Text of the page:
IN THE CHECKOUT LINE |
October 23, 2006
IN THE CHECKOUT LINE
Name: Kellie Coy
Posting date: 10/23/06
Husband stationed in: Camp Taji, Iraq
Hometown: Marion, Ohio
I'm standing in the checkout line with my eleven-year-old daughter, thankful that the twin ten-year-olds are not with me. I'll have enough questions to answer due to the women in front of us. "I can't believe we're still over there," the bleach blonde says to her friend. "It's not doing any good! We should just get out!"
My daughter, smarter for her age than I wish she was at this moment, knows these two are talking about troops in Iraq. How do I explain that her father's work is not a waste of time? That all the pain we've felt from his absence, all the tears we and others have cried are not in vain? How can I convince her of this when people like these two women are all too often what she and her siblings hear?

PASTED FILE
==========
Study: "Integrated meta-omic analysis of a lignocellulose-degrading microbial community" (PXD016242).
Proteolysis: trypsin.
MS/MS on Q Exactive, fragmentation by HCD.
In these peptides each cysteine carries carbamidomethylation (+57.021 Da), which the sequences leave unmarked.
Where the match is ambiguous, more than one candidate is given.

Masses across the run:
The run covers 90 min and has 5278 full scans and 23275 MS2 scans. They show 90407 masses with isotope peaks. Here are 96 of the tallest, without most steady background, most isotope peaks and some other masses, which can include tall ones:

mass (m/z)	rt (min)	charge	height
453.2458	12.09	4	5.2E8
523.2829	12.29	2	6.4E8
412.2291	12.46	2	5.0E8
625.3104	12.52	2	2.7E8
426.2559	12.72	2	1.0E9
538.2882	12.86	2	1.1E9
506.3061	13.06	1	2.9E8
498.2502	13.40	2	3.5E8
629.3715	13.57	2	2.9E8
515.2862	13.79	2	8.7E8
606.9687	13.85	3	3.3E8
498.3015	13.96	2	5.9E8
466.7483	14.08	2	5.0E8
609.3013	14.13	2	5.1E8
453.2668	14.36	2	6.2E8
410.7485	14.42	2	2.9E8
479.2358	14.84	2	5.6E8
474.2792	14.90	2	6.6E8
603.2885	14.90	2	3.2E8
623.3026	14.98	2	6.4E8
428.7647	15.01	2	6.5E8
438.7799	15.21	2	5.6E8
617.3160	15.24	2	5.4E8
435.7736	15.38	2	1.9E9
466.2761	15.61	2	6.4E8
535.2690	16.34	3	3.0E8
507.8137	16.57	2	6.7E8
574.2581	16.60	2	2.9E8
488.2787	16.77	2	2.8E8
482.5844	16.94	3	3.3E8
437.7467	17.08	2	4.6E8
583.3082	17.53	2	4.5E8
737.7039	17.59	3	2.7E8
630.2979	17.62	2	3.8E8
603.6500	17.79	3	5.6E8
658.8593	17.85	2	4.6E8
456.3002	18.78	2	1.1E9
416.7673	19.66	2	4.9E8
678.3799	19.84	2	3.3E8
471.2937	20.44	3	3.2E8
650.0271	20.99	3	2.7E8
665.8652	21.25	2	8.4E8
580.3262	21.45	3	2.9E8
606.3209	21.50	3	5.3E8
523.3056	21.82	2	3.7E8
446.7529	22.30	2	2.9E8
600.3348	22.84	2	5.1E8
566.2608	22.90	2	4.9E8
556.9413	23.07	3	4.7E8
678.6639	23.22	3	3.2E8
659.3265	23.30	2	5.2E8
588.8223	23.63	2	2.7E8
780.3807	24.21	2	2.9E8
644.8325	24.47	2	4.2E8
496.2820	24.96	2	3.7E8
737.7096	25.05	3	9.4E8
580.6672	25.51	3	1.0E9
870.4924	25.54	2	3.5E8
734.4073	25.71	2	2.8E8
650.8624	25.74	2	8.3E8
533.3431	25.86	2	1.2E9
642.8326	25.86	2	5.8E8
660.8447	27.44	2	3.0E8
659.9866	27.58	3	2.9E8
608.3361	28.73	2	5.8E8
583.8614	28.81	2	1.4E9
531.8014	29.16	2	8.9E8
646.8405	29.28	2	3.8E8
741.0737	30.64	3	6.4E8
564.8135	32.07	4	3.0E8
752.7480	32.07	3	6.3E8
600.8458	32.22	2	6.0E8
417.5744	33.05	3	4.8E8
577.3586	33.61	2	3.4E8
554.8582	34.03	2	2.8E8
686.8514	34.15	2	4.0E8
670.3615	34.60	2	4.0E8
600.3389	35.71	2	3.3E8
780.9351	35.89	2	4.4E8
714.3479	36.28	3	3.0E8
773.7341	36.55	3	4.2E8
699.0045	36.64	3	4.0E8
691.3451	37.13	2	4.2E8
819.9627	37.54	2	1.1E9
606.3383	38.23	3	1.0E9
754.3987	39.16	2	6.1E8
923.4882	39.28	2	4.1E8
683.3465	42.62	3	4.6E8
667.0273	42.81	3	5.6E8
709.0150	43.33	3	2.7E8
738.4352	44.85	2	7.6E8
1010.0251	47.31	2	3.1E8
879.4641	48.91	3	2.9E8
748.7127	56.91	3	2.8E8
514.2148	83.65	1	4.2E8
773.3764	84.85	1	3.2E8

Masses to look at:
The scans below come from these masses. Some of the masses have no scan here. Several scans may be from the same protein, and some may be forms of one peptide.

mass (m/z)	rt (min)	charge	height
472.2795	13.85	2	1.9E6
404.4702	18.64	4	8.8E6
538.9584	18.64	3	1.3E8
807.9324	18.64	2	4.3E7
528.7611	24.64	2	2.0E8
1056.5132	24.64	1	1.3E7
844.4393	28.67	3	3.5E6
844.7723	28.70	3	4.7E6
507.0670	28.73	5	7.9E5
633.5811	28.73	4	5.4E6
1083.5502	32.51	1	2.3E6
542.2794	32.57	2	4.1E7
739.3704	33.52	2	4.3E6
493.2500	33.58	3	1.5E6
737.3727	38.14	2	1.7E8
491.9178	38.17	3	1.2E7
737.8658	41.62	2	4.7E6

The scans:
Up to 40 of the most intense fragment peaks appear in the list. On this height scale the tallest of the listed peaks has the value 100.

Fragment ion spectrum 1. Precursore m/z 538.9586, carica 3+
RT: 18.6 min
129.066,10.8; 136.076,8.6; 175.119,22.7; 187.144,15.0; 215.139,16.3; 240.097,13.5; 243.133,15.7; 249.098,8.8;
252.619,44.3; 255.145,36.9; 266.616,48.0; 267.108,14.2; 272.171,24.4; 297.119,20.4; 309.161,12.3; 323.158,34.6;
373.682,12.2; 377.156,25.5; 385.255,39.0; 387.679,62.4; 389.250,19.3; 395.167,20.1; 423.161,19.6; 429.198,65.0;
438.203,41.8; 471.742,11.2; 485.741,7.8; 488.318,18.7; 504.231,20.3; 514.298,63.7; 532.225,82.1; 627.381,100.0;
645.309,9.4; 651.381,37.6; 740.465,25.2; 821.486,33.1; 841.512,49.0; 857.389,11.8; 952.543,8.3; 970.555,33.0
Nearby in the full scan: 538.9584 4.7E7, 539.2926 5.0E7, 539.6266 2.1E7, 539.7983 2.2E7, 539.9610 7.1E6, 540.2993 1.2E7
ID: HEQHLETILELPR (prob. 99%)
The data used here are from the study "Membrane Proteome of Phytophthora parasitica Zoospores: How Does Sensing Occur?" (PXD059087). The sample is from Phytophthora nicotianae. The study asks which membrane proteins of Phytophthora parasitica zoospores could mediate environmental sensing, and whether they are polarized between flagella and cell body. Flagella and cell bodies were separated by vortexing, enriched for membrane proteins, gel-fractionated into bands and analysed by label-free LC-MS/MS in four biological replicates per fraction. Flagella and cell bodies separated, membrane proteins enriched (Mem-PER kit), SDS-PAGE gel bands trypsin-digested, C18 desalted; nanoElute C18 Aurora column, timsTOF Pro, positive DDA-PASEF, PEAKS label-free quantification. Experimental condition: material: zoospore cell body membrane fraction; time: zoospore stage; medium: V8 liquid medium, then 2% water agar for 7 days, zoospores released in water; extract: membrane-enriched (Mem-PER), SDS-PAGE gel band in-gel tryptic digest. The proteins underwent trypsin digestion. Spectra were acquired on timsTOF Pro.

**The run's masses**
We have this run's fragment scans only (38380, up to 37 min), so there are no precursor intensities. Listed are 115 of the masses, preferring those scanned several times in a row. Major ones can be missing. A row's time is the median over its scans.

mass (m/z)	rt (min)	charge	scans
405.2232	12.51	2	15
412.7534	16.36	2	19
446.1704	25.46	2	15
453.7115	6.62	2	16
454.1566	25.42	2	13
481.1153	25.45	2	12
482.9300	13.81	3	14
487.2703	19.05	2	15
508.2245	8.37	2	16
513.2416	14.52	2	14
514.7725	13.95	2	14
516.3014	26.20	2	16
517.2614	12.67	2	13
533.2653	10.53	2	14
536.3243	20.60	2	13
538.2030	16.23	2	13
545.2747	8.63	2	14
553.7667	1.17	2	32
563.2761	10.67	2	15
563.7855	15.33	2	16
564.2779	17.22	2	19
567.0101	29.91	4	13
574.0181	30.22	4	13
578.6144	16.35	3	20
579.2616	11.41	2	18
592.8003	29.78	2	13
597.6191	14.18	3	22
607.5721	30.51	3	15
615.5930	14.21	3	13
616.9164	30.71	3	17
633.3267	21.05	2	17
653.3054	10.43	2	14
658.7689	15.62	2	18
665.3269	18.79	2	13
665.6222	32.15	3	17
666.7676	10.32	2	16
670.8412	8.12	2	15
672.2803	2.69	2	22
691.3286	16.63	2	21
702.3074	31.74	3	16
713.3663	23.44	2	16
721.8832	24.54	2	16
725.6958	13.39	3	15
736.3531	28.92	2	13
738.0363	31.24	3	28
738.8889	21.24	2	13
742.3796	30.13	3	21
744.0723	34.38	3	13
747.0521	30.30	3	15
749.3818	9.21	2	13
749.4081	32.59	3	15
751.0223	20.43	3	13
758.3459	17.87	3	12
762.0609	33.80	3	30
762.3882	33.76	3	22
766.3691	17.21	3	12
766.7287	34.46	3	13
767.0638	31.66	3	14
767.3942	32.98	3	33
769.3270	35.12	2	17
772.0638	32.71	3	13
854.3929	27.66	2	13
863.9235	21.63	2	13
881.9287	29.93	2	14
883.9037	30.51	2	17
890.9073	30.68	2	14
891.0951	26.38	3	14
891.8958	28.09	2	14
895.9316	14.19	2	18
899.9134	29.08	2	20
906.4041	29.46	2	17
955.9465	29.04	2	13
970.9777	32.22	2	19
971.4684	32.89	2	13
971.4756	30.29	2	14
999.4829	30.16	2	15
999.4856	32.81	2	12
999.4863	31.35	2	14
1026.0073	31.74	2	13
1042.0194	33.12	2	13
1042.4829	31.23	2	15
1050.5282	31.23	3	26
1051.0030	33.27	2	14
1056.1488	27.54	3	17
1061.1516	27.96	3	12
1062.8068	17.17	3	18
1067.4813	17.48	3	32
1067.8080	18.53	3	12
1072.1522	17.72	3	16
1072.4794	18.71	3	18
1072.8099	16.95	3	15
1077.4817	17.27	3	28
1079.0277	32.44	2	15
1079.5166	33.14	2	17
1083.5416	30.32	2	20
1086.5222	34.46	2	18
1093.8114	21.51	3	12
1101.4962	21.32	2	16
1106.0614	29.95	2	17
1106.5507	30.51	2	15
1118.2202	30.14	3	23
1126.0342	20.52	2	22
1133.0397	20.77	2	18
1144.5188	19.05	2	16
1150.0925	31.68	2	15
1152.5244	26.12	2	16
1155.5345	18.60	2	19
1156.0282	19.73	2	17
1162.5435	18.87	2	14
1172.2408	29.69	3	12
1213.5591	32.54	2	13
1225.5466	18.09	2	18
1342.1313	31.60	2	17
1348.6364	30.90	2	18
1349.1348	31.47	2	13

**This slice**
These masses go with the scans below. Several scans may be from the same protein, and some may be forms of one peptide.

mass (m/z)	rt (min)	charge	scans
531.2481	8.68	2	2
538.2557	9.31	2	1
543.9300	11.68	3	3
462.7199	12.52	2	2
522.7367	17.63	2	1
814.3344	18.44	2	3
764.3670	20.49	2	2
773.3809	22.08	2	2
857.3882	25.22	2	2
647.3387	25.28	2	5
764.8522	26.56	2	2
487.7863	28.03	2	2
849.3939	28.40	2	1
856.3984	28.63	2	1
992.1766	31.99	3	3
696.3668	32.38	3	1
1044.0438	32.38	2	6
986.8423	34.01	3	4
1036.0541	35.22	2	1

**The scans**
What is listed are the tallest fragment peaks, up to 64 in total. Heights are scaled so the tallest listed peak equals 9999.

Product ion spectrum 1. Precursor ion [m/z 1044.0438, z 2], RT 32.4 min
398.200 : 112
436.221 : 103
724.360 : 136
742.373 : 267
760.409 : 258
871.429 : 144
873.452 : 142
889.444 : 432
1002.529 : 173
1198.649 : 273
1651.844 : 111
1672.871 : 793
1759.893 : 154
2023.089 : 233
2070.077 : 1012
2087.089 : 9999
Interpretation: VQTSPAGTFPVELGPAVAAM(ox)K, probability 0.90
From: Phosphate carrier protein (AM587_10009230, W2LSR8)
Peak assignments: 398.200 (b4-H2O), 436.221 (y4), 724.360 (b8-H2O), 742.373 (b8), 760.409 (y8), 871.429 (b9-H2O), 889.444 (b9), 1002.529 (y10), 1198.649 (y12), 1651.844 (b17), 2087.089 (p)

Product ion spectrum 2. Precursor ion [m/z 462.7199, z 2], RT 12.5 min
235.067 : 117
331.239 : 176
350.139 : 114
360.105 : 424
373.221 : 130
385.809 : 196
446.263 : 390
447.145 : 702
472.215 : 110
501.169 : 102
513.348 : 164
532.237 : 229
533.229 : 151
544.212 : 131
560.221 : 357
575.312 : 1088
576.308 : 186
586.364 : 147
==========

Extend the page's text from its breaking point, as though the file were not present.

Oh, yes, there are those that say, "You tell your Daddy that I said 'Thanks.'" And even a few that recognize the sacrifice the children make, and go as far to tell them "Thank you. I know it must be hard." But those are hard for kids to remember when the negative people speak so loudly. I look down at my daughter and see she's watching for my reaction. This is a crucial moment. A time to teach her a life lesson. So I bite my lip, literally. And I hold back the urge to speak in anger.
After we're settled in the car, she looks at me and asks "Mom, I know you wanted to say something to them, why didn't you?" I look her in the eyes, smile and tell her "Daddy's working in Iraq so that one day the Iraqi people will be able to speak their opinion, like those two ladies, without fear." Then, like most mothers do, I start to go into more of an explanation than is needed, when she interrupts me with..."I know, Mom." And gives me a look of understanding.
Later that night, after the kids are tucked into bed, I'm sitting on the couch thinking. Thinking about the day's events, and what tomorrow will bring. I send up a prayer of thanks that my husband is safer than most, along with a prayer for those who aren't as safe as he.
And I don't forget to thank God for my children, who so completely believe in their father and what he's doing that I don't need to worry so much about what other people say. Because what's in their hearts is a blind love and belief that only a child can have.
A life lesson was taught that day, but I believe I was the student.